Proposed government regulation.  In the past, the U.S. Congress has submitted bills that, if passed, would prohibit wagering on some, if not all, types sporting events.  Passage of any such legislation would have a significant negative impact on our operations.

Regulation and licensing.  The ownership and operation of gaming facilities in Nevada are subject to extensive state and local regulation.  Our gaming operations are subject to the Nevada Gaming Control Act and its regulations (hereinafter collectively referred to as the “Nevada Act”) and various local regulations.  Our gaming operations are also subject to the licensing and regulatory control of the Nevada Gaming Commission (the “Commission”), the State Gaming Control Board (the “Board”), various county commissions (gaming, liquor, health, etc.), and other local jurisdictions.  These regulatory agencies are hereinafter collectively referred to as the “Nevada Gaming Authorities.”

The laws, regulations and supervisory procedures of the Nevada Gaming Authorities have their genesis in various declarations of public policy which are concerned with, among other things: (i) the prevention of unsavory or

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unsuitable persons from having a direct or indirect involvement with gaming at any time or in any capacity; (ii) the establishment and maintenance of responsible accounting practices and procedures; (iii) the maintenance of effective controls over the financial practices of licensees, including the establishment of minimum procedures for internal fiscal affairs and the safeguarding of assets and revenues, providing reliable record keeping and requiring the filing of periodic reports with the Nevada Gaming Authorities; (iv) the prevention of cheating and fraudulent practices; and (v) the creation of a source of state and local revenues though taxation and licensing fees.  Changes in such laws, regulations and procedures could have an adverse effect on our gaming operations.

We have been found suitable as the publicly traded parent of entities holding Nevada gaming licenses.  Leroy’s is licensed by the Nevada Gaming Authorities as the owner/operator of nonrestricted race and/or sports book operations; AWIM is licensed by the Nevada Gaming Authorities as a Manufacturer and a Distributor; AWIG is licensed by the Nevada Gaming Authorities as the sole member of Sturgeon’s; Sturgeon’s is licensed by the Nevada Gaming Authorities as the operator of nonrestricted gaming operations at Sturgeon’s Inn & Casino; CBS is not required to maintain any gaming-related licenses. Gaming licenses require the periodic payment of fees and taxes and periodic reviews by the gaming authorities.  Furthermore, gaming licenses are not transferable.

We are registered in Nevada as a publicly traded corporation and, as such, are required to submit, on a periodic basis, detailed financial and operating reports to the Commission.  Additionally, we may be required to furnish any other information requested by the Commission.  No person may become a stockholder of, or receive any percentage of profits from Leroy’s, AWIM, AWIG or Sturgeon’s (as non-public entities) without first obtaining licenses and approvals from the appropriate Nevada Gaming Authorities.  We have received from the Nevada Gaming Authorities the various registrations, approvals, permits and licenses required to engage in gaming activities in Nevada.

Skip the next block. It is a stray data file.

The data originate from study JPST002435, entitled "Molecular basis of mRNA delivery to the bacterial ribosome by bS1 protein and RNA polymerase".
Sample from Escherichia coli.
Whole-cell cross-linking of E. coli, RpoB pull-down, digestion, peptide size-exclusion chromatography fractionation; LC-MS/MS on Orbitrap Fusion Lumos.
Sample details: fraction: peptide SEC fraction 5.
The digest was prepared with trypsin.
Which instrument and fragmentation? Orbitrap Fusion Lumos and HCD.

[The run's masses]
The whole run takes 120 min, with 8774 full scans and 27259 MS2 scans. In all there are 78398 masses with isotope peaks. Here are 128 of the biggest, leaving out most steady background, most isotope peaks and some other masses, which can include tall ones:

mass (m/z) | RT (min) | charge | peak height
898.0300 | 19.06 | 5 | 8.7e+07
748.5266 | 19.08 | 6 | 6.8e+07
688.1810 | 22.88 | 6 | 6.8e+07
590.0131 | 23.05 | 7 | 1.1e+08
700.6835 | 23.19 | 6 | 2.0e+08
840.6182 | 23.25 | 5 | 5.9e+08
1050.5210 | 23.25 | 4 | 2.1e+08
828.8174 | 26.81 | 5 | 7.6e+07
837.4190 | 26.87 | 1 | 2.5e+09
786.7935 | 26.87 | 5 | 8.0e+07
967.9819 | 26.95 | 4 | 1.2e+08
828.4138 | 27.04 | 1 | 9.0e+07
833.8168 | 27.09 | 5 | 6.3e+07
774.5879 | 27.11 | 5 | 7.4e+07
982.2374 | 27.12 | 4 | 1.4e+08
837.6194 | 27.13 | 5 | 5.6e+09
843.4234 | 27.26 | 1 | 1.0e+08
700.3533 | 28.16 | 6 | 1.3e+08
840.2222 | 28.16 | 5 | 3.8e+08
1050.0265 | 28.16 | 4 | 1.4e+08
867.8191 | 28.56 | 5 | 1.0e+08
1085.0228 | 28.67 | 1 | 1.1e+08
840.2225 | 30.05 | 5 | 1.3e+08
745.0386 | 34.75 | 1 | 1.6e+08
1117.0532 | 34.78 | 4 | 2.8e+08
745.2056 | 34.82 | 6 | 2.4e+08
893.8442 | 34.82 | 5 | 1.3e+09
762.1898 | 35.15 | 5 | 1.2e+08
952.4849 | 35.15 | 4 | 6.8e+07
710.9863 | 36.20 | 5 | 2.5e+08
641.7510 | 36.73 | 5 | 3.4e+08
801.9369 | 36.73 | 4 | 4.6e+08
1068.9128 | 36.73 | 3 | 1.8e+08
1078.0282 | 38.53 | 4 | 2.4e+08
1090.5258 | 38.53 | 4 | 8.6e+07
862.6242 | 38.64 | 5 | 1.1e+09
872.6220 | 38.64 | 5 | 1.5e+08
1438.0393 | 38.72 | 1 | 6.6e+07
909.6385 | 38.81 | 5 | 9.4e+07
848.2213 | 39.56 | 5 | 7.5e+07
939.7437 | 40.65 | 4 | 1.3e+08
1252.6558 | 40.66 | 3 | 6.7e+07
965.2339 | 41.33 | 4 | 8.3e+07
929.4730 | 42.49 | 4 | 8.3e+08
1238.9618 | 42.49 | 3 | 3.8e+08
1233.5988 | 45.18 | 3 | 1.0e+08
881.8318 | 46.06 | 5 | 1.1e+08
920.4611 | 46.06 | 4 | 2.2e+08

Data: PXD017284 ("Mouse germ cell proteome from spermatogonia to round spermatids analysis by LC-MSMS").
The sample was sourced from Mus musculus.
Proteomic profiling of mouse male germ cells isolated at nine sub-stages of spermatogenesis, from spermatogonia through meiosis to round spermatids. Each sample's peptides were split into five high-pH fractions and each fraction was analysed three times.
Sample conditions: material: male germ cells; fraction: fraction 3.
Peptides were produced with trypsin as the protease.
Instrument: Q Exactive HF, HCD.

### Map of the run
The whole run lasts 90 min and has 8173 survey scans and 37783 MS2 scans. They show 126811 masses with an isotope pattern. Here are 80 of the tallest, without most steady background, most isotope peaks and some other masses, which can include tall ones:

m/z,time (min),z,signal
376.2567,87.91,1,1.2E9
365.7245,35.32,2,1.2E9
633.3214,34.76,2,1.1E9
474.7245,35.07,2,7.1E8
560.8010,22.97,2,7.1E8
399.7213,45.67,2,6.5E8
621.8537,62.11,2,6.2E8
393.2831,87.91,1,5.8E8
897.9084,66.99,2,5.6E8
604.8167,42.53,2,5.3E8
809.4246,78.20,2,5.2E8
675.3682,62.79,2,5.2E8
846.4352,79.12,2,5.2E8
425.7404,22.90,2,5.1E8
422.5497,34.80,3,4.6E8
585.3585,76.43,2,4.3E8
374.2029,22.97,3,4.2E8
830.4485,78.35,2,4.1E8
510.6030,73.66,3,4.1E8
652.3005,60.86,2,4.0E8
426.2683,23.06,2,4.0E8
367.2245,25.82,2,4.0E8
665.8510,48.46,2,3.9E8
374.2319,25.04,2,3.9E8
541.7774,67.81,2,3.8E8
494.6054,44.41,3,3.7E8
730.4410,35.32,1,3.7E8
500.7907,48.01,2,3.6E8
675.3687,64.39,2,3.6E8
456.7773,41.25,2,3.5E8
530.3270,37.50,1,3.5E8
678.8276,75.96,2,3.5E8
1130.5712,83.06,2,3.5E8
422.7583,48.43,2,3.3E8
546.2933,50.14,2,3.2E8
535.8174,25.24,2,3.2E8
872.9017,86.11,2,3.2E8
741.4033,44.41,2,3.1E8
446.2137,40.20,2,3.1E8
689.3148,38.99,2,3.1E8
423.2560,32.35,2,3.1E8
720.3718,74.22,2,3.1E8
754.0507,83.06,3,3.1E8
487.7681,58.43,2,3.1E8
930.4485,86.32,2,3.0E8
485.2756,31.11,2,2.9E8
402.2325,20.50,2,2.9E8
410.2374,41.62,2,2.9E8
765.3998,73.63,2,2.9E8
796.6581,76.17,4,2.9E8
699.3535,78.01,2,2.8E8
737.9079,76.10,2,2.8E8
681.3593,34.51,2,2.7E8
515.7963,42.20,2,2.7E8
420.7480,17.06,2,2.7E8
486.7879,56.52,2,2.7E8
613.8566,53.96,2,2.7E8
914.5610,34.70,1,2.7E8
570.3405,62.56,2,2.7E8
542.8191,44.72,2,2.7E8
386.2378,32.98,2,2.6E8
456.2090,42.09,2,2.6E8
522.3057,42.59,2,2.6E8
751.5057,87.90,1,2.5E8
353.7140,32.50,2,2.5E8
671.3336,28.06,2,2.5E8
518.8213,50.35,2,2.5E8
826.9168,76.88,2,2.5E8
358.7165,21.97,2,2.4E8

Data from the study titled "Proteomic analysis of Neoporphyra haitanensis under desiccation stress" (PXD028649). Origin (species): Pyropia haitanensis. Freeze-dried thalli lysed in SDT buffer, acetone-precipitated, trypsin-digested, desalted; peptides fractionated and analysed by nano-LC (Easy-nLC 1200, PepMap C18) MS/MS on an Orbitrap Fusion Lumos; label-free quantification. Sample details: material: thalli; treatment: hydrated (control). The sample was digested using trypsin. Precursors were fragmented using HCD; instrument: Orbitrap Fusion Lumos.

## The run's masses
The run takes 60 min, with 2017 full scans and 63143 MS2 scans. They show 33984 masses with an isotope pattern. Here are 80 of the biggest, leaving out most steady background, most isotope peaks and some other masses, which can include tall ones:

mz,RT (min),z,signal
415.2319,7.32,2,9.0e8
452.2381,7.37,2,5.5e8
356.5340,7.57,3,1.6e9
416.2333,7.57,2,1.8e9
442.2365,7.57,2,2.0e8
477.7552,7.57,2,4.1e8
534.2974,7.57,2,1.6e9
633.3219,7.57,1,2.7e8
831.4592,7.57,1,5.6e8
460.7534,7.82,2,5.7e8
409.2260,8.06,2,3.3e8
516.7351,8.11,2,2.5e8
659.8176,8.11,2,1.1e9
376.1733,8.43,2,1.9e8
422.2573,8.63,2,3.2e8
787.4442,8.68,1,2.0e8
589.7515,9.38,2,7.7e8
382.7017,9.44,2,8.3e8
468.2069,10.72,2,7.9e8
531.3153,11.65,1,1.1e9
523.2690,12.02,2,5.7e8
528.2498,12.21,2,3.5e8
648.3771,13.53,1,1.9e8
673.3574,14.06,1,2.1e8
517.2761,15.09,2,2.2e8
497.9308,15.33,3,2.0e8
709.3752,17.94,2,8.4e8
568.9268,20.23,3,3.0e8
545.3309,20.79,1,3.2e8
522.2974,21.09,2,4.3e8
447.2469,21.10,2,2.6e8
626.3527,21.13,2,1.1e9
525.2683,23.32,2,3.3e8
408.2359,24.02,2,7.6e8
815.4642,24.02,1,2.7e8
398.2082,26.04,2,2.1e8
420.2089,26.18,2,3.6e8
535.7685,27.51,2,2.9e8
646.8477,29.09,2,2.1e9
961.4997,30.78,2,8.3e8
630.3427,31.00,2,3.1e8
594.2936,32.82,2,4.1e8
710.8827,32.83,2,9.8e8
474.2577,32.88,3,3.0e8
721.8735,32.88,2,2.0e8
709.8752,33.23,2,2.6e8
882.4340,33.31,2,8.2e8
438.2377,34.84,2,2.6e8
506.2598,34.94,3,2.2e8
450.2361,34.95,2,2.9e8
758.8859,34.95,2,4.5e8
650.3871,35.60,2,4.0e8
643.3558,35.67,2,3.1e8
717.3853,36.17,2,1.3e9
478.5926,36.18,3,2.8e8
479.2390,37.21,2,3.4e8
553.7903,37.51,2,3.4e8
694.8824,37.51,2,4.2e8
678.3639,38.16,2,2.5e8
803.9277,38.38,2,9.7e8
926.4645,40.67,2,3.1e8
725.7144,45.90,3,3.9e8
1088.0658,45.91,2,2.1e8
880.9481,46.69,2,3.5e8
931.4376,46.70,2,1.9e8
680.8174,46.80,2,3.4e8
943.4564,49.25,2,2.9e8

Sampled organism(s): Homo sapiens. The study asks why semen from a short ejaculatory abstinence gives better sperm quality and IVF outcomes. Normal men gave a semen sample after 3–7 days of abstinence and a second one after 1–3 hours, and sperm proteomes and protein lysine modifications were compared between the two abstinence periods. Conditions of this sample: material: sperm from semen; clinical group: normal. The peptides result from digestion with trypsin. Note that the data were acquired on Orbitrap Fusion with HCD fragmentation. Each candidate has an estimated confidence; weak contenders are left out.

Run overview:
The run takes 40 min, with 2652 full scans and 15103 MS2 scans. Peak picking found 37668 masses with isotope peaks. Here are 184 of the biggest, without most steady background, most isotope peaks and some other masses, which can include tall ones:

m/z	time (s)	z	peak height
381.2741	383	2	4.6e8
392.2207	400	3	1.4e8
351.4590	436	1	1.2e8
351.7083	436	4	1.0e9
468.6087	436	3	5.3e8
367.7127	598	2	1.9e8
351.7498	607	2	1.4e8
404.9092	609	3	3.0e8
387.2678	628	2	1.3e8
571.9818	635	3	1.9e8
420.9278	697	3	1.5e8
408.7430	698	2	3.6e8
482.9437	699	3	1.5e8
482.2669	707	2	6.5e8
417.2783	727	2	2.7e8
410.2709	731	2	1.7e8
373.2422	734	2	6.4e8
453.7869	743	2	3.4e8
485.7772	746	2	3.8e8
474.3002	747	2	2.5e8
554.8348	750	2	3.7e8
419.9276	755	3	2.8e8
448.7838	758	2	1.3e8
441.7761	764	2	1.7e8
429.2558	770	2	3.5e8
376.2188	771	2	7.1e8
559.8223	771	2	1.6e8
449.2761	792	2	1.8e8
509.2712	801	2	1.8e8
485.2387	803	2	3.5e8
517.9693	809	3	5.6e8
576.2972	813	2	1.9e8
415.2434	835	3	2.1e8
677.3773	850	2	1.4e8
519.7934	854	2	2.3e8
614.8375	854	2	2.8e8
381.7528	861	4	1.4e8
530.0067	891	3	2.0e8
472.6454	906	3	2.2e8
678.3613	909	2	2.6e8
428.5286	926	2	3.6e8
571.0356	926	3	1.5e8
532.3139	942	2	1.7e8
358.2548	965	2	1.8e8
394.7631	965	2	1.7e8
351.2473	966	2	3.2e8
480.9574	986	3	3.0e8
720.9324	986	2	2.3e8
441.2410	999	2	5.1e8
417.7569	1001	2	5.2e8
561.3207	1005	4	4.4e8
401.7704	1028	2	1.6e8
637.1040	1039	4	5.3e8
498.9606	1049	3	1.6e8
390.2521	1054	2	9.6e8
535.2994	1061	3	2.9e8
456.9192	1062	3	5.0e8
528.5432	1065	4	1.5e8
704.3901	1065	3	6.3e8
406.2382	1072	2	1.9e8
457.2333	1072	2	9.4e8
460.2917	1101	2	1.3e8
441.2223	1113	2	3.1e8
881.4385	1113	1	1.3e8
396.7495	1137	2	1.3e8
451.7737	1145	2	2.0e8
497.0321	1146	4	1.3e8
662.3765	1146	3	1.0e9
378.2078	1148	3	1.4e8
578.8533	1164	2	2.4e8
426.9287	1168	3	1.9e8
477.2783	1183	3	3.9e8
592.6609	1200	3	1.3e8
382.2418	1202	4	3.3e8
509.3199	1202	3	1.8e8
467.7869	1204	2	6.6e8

The Nevada Gaming Authorities may investigate any individual who has a material relationship, or involvement with us in order to determine whether such individual is suitable or should be licensed as a business associate of a gaming licensee.  Officers, directors and certain key employees must file applications with the Nevada Gaming Authorities and may be required to be licensed or found suitable by the Nevada Gaming Authorities.  Our officers, directors and key employees who are actively and directly involved in the gaming activities may be required to be licensed or found suitable by the Nevada Gaming Authorities.  The Nevada Gaming Authorities may deny an application of licensing for any cause deemed reasonable.  A finding of suitability is comparable to licensing, and both require the submission of detailed personal and financial information followed by a thorough investigation.  An applicant for licensing or a finding of suitability must pay all of the costs of the investigation.  Changes in licensed positions must be reported to the Nevada Gaming Authorities.  In addition to their authority to deny an application for a finding of suitability or licensure, the Nevada Gaming Authorities also have jurisdiction to disapprove a change in a corporate position.  Our officers and directors and those of our subsidiaries have been or are in the process of being found suitable by the Nevada Gaming Authorities.

If the Nevada Gaming Authorities were to find an officer, director or key employee unsuitable for licensing or unsuitable to continue having a relationship with us, we would be required to sever all relationships with such a person.  Additionally, the Commission may require us to terminate the employment of any person who refuses to file appropriate applications.  Determinations of suitability or questions pertaining to licensing are not subject to judicial review in Nevada.